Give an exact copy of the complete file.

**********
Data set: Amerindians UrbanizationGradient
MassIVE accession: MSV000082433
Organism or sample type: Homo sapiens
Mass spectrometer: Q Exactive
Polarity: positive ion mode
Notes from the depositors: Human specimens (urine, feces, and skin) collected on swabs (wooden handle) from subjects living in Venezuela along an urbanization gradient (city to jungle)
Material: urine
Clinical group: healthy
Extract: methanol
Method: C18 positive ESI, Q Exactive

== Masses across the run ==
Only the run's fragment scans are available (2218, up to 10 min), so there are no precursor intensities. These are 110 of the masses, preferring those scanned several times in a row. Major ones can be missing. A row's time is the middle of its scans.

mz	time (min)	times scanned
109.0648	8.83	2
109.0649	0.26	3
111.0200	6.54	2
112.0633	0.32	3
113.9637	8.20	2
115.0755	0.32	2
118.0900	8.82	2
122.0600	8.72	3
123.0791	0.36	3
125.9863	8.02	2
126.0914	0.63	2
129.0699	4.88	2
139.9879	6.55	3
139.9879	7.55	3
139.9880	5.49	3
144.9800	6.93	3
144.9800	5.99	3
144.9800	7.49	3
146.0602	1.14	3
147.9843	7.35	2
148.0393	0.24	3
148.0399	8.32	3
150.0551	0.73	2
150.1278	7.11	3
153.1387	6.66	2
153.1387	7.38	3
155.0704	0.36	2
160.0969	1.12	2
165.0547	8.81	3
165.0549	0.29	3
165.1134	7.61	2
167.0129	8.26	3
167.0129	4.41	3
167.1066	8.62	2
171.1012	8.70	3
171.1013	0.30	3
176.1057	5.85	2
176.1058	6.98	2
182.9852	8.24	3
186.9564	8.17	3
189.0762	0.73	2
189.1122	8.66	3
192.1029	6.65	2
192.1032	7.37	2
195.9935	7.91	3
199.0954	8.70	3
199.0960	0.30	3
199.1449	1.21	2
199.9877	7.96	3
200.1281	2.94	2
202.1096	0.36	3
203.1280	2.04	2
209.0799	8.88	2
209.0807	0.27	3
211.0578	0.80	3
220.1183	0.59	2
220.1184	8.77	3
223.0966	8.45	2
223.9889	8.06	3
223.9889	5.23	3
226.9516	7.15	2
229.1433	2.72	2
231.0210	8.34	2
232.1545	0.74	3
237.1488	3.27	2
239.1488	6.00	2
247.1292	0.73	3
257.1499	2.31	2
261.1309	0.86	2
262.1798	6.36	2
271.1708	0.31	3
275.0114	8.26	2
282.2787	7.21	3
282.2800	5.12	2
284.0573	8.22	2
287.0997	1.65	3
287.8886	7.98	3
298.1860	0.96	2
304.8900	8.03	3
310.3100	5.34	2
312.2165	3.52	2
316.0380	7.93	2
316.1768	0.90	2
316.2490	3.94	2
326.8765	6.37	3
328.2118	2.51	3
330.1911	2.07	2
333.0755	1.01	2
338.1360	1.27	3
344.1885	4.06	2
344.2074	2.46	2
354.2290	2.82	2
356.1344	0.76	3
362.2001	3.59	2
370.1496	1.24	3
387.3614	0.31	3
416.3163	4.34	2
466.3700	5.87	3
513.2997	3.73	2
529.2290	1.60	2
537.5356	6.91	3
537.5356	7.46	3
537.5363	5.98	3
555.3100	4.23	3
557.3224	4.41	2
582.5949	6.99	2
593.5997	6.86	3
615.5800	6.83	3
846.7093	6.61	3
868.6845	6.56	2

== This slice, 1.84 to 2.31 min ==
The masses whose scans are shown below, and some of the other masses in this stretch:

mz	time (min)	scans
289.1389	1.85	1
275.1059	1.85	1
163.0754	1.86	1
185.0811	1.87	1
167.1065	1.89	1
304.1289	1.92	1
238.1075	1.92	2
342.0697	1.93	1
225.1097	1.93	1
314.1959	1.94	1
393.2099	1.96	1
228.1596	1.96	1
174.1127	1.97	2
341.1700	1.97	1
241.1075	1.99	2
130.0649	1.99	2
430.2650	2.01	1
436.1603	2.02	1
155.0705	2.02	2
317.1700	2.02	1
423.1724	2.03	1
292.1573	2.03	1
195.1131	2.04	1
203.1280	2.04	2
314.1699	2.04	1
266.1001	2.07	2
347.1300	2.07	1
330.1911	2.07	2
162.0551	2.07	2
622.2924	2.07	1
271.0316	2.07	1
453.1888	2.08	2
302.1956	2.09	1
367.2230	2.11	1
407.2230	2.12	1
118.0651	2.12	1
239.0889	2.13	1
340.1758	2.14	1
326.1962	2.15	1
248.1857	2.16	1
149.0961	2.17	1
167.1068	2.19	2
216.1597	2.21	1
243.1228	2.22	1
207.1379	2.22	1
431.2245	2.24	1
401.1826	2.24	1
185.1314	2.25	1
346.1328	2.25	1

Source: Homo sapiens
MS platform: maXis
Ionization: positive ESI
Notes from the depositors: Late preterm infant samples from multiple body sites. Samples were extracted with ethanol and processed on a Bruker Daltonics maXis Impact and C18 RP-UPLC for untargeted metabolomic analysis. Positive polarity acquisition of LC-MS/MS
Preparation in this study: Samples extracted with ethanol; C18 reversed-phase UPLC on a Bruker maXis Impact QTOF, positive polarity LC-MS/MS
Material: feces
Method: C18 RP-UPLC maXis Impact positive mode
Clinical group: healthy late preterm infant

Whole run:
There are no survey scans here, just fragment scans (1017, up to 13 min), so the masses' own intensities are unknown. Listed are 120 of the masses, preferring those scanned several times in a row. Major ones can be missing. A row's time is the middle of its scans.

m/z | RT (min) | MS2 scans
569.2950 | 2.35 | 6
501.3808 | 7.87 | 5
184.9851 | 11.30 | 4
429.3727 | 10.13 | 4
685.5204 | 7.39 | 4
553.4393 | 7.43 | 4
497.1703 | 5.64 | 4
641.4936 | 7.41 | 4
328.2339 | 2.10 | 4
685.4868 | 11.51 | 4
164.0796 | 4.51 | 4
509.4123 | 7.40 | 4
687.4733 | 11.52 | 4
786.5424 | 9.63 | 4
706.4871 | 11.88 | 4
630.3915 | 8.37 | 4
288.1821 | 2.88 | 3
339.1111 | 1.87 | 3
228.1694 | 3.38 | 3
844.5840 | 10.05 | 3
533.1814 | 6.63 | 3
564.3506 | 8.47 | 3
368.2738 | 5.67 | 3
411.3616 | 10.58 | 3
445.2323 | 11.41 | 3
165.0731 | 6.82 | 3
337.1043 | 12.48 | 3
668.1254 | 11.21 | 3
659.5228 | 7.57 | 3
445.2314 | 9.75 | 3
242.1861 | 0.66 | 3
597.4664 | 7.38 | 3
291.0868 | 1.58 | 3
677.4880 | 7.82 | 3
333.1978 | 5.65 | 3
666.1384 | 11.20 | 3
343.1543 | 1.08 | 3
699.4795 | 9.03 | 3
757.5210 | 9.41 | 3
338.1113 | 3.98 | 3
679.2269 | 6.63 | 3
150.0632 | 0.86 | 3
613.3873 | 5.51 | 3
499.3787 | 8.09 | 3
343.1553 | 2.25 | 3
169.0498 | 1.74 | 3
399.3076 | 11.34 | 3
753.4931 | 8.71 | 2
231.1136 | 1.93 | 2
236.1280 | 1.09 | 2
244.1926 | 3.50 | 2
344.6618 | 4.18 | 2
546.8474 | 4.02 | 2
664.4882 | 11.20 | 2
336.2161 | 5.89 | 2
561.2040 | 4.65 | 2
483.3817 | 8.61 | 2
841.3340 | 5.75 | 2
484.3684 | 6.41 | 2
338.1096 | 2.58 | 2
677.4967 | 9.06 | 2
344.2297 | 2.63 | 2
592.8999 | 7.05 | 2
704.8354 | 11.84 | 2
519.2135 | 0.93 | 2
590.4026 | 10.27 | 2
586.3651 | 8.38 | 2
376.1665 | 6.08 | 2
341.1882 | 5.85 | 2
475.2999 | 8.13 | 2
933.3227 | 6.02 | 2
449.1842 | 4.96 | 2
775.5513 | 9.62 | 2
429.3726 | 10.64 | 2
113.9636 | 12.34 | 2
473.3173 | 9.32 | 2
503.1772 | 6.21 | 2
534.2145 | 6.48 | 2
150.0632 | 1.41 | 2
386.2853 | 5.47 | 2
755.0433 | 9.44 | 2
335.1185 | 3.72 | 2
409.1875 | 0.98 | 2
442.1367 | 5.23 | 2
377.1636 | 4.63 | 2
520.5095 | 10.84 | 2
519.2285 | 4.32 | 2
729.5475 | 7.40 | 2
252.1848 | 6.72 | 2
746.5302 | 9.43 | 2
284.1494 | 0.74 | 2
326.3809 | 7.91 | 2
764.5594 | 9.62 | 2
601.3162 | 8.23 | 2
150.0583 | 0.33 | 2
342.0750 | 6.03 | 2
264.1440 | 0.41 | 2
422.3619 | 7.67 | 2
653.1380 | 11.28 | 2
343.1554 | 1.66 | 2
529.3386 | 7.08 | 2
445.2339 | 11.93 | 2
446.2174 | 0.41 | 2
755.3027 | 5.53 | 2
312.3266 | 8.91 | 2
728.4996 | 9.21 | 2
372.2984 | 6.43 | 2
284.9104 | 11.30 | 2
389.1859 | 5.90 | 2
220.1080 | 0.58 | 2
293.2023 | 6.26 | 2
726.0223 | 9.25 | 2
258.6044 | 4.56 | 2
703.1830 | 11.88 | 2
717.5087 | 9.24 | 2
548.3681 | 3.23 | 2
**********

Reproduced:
Data set: Amerindians UrbanizationGradient
MassIVE accession: MSV000082433
Organism or sample type: Homo sapiens
Mass spectrometer: Q Exactive
Polarity: positive ion mode
Notes from the depositors: Human specimens (urine, feces, and skin) collected on swabs (wooden handle) from subjects living in Venezuela along an urbanization gradient (city to jungle)
Material: urine
Clinical group: healthy
Extract: methanol
Method: C18 positive ESI, Q Exactive

== Masses across the run ==
Only the run's fragment scans are available (2218, up to 10 min), so there are no precursor intensities. These are 110 of the masses, preferring those scanned several times in a row. Major ones can be missing. A row's time is the middle of its scans.

mz	time (min)	times scanned
109.0648	8.83	2
109.0649	0.26	3
111.0200	6.54	2
112.0633	0.32	3
113.9637	8.20	2
115.0755	0.32	2
118.0900	8.82	2
122.0600	8.72	3
123.0791	0.36	3
125.9863	8.02	2
126.0914	0.63	2
129.0699	4.88	2
139.9879	6.55	3
139.9879	7.55	3
139.9880	5.49	3
144.9800	6.93	3
144.9800	5.99	3
144.9800	7.49	3
146.0602	1.14	3
147.9843	7.35	2
148.0393	0.24	3
148.0399	8.32	3
150.0551	0.73	2
150.1278	7.11	3
153.1387	6.66	2
153.1387	7.38	3
155.0704	0.36	2
160.0969	1.12	2
165.0547	8.81	3
165.0549	0.29	3
165.1134	7.61	2
167.0129	8.26	3
167.0129	4.41	3
167.1066	8.62	2
171.1012	8.70	3
171.1013	0.30	3
176.1057	5.85	2
176.1058	6.98	2
182.9852	8.24	3
186.9564	8.17	3
189.0762	0.73	2
189.1122	8.66	3
192.1029	6.65	2
192.1032	7.37	2
195.9935	7.91	3
199.0954	8.70	3
199.0960	0.30	3
199.1449	1.21	2
199.9877	7.96	3
200.1281	2.94	2
202.1096	0.36	3
203.1280	2.04	2
209.0799	8.88	2
209.0807	0.27	3
211.0578	0.80	3
220.1183	0.59	2
220.1184	8.77	3
223.0966	8.45	2
223.9889	8.06	3
223.9889	5.23	3
226.9516	7.15	2
229.1433	2.72	2
231.0210	8.34	2
232.1545	0.74	3
237.1488	3.27	2
239.1488	6.00	2
247.1292	0.73	3
257.1499	2.31	2
261.1309	0.86	2
262.1798	6.36	2
271.1708	0.31	3
275.0114	8.26	2
282.2787	7.21	3
282.2800	5.12	2
284.0573	8.22	2
287.0997	1.65	3
287.8886	7.98	3
298.1860	0.96	2
304.8900	8.03	3
310.3100	5.34	2
312.2165	3.52	2
316.0380	7.93	2
316.1768	0.90	2
316.2490	3.94	2
326.8765	6.37	3
328.2118	2.51	3
330.1911	2.07	2
333.0755	1.01	2
338.1360	1.27	3
344.1885	4.06	2
344.2074	2.46	2
354.2290	2.82	2
356.1344	0.76	3
362.2001	3.59	2
370.1496	1.24	3
387.3614	0.31	3
416.3163	4.34	2
466.3700	5.87	3
513.2997	3.73	2
529.2290	1.60	2
537.5356	6.91	3
537.5356	7.46	3
537.5363	5.98	3
555.3100	4.23	3
557.3224	4.41	2
582.5949	6.99	2
593.5997	6.86	3
615.5800	6.83	3
846.7093	6.61	3
868.6845	6.56	2

== This slice, 1.84 to 2.31 min ==
The masses whose scans are shown below, and some of the other masses in this stretch:

mz	time (min)	scans
289.1389	1.85	1
275.1059	1.85	1
163.0754	1.86	1
185.0811	1.87	1
167.1065	1.89	1
304.1289	1.92	1
238.1075	1.92	2
342.0697	1.93	1
225.1097	1.93	1
314.1959	1.94	1
393.2099	1.96	1
228.1596	1.96	1
174.1127	1.97	2
341.1700	1.97	1
241.1075	1.99	2
130.0649	1.99	2
430.2650	2.01	1
436.1603	2.02	1
155.0705	2.02	2
317.1700	2.02	1
423.1724	2.03	1
292.1573	2.03	1
195.1131	2.04	1
203.1280	2.04	2
314.1699	2.04	1
266.1001	2.07	2
347.1300	2.07	1
330.1911	2.07	2
162.0551	2.07	2
622.2924	2.07	1
271.0316	2.07	1
453.1888	2.08	2
302.1956	2.09	1
367.2230	2.11	1
407.2230	2.12	1
118.0651	2.12	1
239.0889	2.13	1
340.1758	2.14	1
326.1962	2.15	1
248.1857	2.16	1
149.0961	2.17	1
167.1068	2.19	2
216.1597	2.21	1
243.1228	2.22	1
207.1379	2.22	1
431.2245	2.24	1
401.1826	2.24	1
185.1314	2.25	1
346.1328	2.25	1

Source: Homo sapiens
MS platform: maXis
Ionization: positive ESI
Notes from the depositors: Late preterm infant samples from multiple body sites. Samples were extracted with ethanol and processed on a Bruker Daltonics maXis Impact and C18 RP-UPLC for untargeted metabolomic analysis. Positive polarity acquisition of LC-MS/MS
Preparation in this study: Samples extracted with ethanol; C18 reversed-phase UPLC on a Bruker maXis Impact QTOF, positive polarity LC-MS/MS
Material: feces
Method: C18 RP-UPLC maXis Impact positive mode
Clinical group: healthy late preterm infant

Whole run:
There are no survey scans here, just fragment scans (1017, up to 13 min), so the masses' own intensities are unknown. Listed are 120 of the masses, preferring those scanned several times in a row. Major ones can be missing. A row's time is the middle of its scans.

m/z | RT (min) | MS2 scans
569.2950 | 2.35 | 6
501.3808 | 7.87 | 5
184.9851 | 11.30 | 4
429.3727 | 10.13 | 4
685.5204 | 7.39 | 4
553.4393 | 7.43 | 4
497.1703 | 5.64 | 4
641.4936 | 7.41 | 4
328.2339 | 2.10 | 4
685.4868 | 11.51 | 4
164.0796 | 4.51 | 4
509.4123 | 7.40 | 4
687.4733 | 11.52 | 4
786.5424 | 9.63 | 4
706.4871 | 11.88 | 4
630.3915 | 8.37 | 4
288.1821 | 2.88 | 3
339.1111 | 1.87 | 3
228.1694 | 3.38 | 3
844.5840 | 10.05 | 3
533.1814 | 6.63 | 3
564.3506 | 8.47 | 3
368.2738 | 5.67 | 3
411.3616 | 10.58 | 3
445.2323 | 11.41 | 3
165.0731 | 6.82 | 3
337.1043 | 12.48 | 3
668.1254 | 11.21 | 3
659.5228 | 7.57 | 3
445.2314 | 9.75 | 3
242.1861 | 0.66 | 3
597.4664 | 7.38 | 3
291.0868 | 1.58 | 3
677.4880 | 7.82 | 3
333.1978 | 5.65 | 3
666.1384 | 11.20 | 3
343.1543 | 1.08 | 3
699.4795 | 9.03 | 3
757.5210 | 9.41 | 3
338.1113 | 3.98 | 3
679.2269 | 6.63 | 3
150.0632 | 0.86 | 3
613.3873 | 5.51 | 3
499.3787 | 8.09 | 3
343.1553 | 2.25 | 3
169.0498 | 1.74 | 3
399.3076 | 11.34 | 3
753.4931 | 8.71 | 2
231.1136 | 1.93 | 2
236.1280 | 1.09 | 2
244.1926 | 3.50 | 2
344.6618 | 4.18 | 2
546.8474 | 4.02 | 2
664.4882 | 11.20 | 2
336.2161 | 5.89 | 2
561.2040 | 4.65 | 2
483.3817 | 8.61 | 2
841.3340 | 5.75 | 2
484.3684 | 6.41 | 2
338.1096 | 2.58 | 2
677.4967 | 9.06 | 2
344.2297 | 2.63 | 2
592.8999 | 7.05 | 2
704.8354 | 11.84 | 2
519.2135 | 0.93 | 2
590.4026 | 10.27 | 2
586.3651 | 8.38 | 2
376.1665 | 6.08 | 2
341.1882 | 5.85 | 2
475.2999 | 8.13 | 2
933.3227 | 6.02 | 2
449.1842 | 4.96 | 2
775.5513 | 9.62 | 2
429.3726 | 10.64 | 2
113.9636 | 12.34 | 2
473.3173 | 9.32 | 2
503.1772 | 6.21 | 2
534.2145 | 6.48 | 2
150.0632 | 1.41 | 2
386.2853 | 5.47 | 2
755.0433 | 9.44 | 2
335.1185 | 3.72 | 2
409.1875 | 0.98 | 2
442.1367 | 5.23 | 2
377.1636 | 4.63 | 2
520.5095 | 10.84 | 2
519.2285 | 4.32 | 2
729.5475 | 7.40 | 2
252.1848 | 6.72 | 2
746.5302 | 9.43 | 2
284.1494 | 0.74 | 2
326.3809 | 7.91 | 2
764.5594 | 9.62 | 2
601.3162 | 8.23 | 2
150.0583 | 0.33 | 2
342.0750 | 6.03 | 2
264.1440 | 0.41 | 2
422.3619 | 7.67 | 2
653.1380 | 11.28 | 2
343.1554 | 1.66 | 2
529.3386 | 7.08 | 2
445.2339 | 11.93 | 2
446.2174 | 0.41 | 2
755.3027 | 5.53 | 2
312.3266 | 8.91 | 2
728.4996 | 9.21 | 2
372.2984 | 6.43 | 2
284.9104 | 11.30 | 2
389.1859 | 5.90 | 2
220.1080 | 0.58 | 2
293.2023 | 6.26 | 2
726.0223 | 9.25 | 2
258.6044 | 4.56 | 2
703.1830 | 11.88 | 2
717.5087 | 9.24 | 2
548.3681 | 3.23 | 2